What if Your Data isn’t Working for You?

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Data collection, data analytics and the application of AI should enable companies to make better decisions.

Why then, despite the daily production of 2.5 quintillion bytes of digital data, is this not the case? Salesforce reports that for 1700 leading companies surveyed, generating good quality data to improve decision-making is the number one challenge. According to IBM, poor quality data is now so ubiquitous it costs the global economy upwards of $3 trillion annually.

The problem is two-fold:

  1. The type of data that is made available.

  2. The manner in which data is presented.

The Type of Data

Key stakeholders within companies who consume data are often not involved in determining the type of data they collect. This practice is like a chef trying to run a kitchen without any control over the raw ingredients being purchased. Most companies do not have established processes to involve decision-makers. As a result, managers lack access to the specific type of data they need to make better decisions. Good data is the essential pre-requisite for artificial intelligence technologies such as machine learning, which require a foundation of high-quality, structured data sets to work. Without useful data, any investment in AI, therefore, will likely not achieve the desired returns.

The Presentation of Data

Most employees in a typical company do not have a technology background, and even fewer companies invest adequately into training their employees in data analytics. Companies often generate troves of data without any comprehensive plan to organise or use it effectively. Inconsistent or disorganised data results in companies failing to gain a competitive advantage despite their efforts in data collection.

Leaders need to ask: what data is most relevant to capacitate the strategic objectives of their organisation?

To answer this question, a company must evaluate their department’s key functions, the interactions between them and their contribution towards the advancement of the firm’s strategic objectives. Then, they need to identify their data needs and create a strategy based on these parameters.

This process will likely show that current systems of data collection are useless or data is not presented in a format that translates to bottom-line value. According to Forrester Research, as much as 75 per cent of all data collected is never successfully used for a strategic purpose.

Creating a progressive corporate data strategy should focus on these three steps:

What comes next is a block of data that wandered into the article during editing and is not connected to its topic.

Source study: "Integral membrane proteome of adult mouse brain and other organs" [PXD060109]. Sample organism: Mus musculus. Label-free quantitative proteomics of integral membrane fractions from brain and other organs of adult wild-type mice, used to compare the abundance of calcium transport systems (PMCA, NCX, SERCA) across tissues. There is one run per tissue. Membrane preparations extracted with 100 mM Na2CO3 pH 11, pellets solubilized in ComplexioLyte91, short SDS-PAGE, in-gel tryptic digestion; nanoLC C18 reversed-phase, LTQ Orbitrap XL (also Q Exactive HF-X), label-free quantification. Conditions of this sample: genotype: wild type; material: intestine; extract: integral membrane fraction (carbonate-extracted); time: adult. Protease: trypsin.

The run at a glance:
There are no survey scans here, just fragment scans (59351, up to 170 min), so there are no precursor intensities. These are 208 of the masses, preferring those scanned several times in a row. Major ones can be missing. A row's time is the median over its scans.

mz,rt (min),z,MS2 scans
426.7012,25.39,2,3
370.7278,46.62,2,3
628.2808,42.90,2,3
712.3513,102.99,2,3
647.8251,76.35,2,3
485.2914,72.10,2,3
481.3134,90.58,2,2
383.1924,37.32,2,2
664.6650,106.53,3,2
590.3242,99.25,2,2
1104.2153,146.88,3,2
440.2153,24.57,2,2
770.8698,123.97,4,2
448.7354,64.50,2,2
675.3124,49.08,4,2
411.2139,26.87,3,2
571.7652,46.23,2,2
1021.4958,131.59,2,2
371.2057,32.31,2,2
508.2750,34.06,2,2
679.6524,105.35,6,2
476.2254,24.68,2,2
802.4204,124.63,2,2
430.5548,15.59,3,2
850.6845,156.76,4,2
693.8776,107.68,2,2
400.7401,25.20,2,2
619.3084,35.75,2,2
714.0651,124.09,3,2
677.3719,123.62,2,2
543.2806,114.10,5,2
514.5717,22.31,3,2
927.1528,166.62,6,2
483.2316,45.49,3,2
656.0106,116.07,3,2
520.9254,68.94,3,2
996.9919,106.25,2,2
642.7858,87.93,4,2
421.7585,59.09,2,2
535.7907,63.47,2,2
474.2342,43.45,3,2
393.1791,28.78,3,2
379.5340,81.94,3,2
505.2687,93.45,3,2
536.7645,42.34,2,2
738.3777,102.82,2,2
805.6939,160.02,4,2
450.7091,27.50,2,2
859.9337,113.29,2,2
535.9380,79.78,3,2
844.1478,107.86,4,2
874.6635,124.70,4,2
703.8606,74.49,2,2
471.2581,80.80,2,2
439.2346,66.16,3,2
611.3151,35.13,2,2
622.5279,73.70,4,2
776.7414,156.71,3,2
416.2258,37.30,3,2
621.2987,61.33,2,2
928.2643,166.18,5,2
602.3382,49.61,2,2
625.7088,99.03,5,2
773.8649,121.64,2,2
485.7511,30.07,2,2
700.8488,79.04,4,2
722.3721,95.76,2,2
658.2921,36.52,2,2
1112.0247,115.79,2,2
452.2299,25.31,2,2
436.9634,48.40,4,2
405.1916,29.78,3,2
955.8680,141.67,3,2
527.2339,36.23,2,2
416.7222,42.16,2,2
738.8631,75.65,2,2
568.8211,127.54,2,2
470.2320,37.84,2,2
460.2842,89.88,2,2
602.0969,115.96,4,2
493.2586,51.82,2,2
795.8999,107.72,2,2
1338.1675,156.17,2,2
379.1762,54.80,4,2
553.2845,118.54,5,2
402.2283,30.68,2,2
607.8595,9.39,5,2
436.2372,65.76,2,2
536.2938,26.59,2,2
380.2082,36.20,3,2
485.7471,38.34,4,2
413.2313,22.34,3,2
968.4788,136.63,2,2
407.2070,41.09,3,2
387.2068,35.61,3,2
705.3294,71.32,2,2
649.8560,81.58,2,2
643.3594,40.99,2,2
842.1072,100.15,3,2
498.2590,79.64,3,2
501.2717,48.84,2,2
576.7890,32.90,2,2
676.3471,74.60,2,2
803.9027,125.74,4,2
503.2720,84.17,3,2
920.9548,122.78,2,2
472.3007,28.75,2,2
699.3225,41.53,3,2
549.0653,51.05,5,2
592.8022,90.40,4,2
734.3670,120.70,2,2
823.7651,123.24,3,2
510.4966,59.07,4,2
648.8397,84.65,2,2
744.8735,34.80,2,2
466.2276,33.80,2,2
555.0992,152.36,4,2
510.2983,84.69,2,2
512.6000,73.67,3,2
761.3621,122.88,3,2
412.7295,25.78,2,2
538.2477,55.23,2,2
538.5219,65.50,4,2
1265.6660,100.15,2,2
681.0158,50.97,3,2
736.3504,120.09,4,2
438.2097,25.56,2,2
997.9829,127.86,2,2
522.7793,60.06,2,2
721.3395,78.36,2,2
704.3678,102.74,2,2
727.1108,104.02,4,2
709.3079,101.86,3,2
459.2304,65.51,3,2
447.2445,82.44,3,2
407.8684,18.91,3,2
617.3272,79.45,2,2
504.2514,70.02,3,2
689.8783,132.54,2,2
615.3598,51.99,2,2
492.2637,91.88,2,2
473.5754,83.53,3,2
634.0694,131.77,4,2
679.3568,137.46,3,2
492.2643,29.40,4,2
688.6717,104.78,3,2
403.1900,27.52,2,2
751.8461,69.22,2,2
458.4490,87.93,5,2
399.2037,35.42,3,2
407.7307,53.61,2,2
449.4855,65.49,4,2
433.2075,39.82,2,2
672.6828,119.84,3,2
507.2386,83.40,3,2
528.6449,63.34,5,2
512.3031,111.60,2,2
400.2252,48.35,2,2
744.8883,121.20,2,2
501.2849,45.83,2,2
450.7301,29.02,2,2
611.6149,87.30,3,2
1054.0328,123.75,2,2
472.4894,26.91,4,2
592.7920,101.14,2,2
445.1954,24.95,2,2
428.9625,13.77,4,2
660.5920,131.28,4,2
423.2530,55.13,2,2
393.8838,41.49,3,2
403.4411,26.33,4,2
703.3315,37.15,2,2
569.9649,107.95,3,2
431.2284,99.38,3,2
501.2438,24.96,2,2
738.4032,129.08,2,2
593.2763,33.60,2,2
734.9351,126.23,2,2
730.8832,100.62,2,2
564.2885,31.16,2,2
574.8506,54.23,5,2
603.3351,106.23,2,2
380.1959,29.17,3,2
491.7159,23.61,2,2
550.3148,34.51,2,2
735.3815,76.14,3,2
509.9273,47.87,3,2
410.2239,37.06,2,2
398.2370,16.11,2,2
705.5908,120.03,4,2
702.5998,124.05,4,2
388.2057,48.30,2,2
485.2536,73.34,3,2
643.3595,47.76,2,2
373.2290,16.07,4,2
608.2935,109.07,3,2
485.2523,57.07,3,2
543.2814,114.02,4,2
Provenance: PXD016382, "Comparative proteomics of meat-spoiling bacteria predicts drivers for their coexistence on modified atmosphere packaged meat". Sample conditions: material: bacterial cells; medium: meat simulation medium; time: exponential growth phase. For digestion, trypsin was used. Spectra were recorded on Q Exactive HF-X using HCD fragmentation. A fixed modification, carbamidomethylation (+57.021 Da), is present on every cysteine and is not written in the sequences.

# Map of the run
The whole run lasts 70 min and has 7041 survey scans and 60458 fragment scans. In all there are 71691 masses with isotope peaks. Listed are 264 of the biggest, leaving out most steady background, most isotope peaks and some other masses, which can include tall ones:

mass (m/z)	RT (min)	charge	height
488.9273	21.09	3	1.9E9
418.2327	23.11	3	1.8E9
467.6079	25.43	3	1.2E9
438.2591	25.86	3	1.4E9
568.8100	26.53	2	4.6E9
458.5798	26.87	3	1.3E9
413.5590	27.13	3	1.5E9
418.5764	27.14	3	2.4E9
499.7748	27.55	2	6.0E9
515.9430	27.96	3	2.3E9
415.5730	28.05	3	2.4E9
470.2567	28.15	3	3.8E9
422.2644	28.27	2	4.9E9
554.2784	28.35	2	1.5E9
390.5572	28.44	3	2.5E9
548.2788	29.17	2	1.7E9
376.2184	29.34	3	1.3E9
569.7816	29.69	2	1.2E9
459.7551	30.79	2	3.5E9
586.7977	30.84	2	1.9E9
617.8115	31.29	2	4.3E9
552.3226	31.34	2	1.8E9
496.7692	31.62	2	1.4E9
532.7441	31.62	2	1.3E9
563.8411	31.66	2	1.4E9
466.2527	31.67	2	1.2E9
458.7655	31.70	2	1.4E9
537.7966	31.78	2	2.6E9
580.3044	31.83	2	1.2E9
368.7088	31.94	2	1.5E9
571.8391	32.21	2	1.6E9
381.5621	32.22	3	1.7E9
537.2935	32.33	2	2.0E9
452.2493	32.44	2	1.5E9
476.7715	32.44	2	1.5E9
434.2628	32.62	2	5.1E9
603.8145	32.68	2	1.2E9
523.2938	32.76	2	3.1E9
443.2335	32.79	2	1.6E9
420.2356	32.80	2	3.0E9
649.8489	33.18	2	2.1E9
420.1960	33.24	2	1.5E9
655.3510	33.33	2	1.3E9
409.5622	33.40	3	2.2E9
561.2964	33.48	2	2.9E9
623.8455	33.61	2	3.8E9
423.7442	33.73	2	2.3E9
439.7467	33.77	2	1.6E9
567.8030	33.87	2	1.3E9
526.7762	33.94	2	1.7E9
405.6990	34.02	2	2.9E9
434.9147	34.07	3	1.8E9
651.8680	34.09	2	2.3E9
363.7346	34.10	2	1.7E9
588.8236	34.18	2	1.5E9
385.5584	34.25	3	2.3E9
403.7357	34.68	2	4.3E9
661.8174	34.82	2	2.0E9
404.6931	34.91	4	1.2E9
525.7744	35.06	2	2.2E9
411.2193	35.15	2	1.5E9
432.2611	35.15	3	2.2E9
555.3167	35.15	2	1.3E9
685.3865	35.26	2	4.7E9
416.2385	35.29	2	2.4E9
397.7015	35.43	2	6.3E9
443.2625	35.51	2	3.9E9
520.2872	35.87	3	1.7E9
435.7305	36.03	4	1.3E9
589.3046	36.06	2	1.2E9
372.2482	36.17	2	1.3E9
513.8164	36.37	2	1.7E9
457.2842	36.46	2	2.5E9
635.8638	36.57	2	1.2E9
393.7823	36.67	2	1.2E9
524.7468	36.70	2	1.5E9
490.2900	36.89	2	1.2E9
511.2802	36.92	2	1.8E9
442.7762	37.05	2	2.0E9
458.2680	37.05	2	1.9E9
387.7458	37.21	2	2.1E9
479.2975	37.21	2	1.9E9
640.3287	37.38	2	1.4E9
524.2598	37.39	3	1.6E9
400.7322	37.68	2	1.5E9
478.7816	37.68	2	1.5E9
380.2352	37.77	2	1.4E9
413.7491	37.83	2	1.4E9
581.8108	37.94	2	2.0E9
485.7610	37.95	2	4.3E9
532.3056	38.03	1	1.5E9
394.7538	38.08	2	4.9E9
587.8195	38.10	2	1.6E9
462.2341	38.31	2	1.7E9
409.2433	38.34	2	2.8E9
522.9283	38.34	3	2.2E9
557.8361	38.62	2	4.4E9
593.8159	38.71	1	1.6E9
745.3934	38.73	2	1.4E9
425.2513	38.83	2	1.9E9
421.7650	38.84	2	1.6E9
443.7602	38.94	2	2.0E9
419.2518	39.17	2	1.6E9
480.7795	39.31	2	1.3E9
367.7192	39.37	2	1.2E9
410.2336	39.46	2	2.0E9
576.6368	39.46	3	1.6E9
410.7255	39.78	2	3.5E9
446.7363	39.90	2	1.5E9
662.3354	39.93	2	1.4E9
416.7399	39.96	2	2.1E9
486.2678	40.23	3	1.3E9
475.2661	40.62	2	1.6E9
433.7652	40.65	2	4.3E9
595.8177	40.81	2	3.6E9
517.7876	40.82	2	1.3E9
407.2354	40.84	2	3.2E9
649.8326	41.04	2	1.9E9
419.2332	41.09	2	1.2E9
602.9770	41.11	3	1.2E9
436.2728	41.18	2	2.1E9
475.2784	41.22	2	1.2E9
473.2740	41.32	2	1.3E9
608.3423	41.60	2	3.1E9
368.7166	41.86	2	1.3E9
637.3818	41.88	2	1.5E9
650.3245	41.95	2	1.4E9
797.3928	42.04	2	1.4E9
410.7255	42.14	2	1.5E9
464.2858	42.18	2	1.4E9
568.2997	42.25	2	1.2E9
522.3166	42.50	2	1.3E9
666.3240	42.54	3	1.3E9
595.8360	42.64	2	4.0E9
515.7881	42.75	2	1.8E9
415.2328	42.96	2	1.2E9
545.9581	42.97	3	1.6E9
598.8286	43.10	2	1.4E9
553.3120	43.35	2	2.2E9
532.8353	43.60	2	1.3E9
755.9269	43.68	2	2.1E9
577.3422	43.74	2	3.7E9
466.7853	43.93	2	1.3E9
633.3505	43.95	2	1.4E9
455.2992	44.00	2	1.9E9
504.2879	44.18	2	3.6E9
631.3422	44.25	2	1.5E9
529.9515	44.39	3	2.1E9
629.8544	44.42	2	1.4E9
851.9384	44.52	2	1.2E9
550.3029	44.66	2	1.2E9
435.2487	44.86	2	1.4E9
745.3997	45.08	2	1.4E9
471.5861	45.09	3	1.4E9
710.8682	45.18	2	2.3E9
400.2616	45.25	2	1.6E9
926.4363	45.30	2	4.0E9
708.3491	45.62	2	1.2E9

1. Data democratisation, that is, all key stakeholders should have access to all relevant data.

  2. Analytics and AI training should be made available to management to enable them to interpret data for decision-making. Also, data needs to be presented in a way that does not require the ongoing contributions of data scientists to gain tangible insight.

  3. A data-driven culture should permeate the entire organisation. Businesses should incorporate and analyse data on a daily basis, as well as collaborate with data scientists to shape the ongoing, iterative evolution of how data can be utilised.

Some firms have already started this process.

Airbnb recently launched a Data University, encompassing more than 30 data science modules tailored to the needs and skill levels of various work functions. The results have been positive, with more than 2000 employees trained in the last 18 months with weekly usage of the internal Airbnb data platform rising by 50 per cent within the same time frame.

Another encouraging example is Unilever with their internal insight engine, People World. This platform allows global marketers to pose natural language questions and consolidate organisation-wide data mining documents and social media insights rapidly. Through queries sent to People World by Unilever employees, the company can see internal information demand in real-time. The algorithms underpinning People World can correlate that information with external data like macroeconomic factors and competitive analysis. In this way, consumer trends might be better anticipated.

So how can your organisation ensure the most relevant data is available to the stakeholders? How can you use this data to achieve long-term strategic goals?

Focusing on patterns and trying to understand cause and effect does not always account for the qualitative factors that make up a critical component of decision-making.

Companies should consider a different approach: employees must think about how they can empower themselves to make better decisions about the business.

  1. Form working groups within every department for employees to share the metrics they include in their decision-making process.

>The aim is to reach a consensus regarding the collection and use of data.

  1. These working groups will benefit from having a data scientist and AI expert present to answer any questions about what is technologically feasible.

>The greater the understanding of technology, the sooner employees will be able to extract better insights from data.

Involving the workforce carries tremendous advantages. If the stakeholders requiring data are deciding what data should be collected and how it should be made accessible to them, any technological platform that an organisation chooses to deploy will be more adaptable.

The development of new technologies should prioritise the needs of those requiring data every day. Organisations need to remember that data scientists can provide companies with a competitive advantage only once the type and methodology of data collection accurately reflect the requirements of the business. If stakeholders are involved in data analytics, they can determine these requirements, set parameters and develop algorithms to deliver genuinely relevant insights. This will ensure that the data strategy advances the objectives of the business.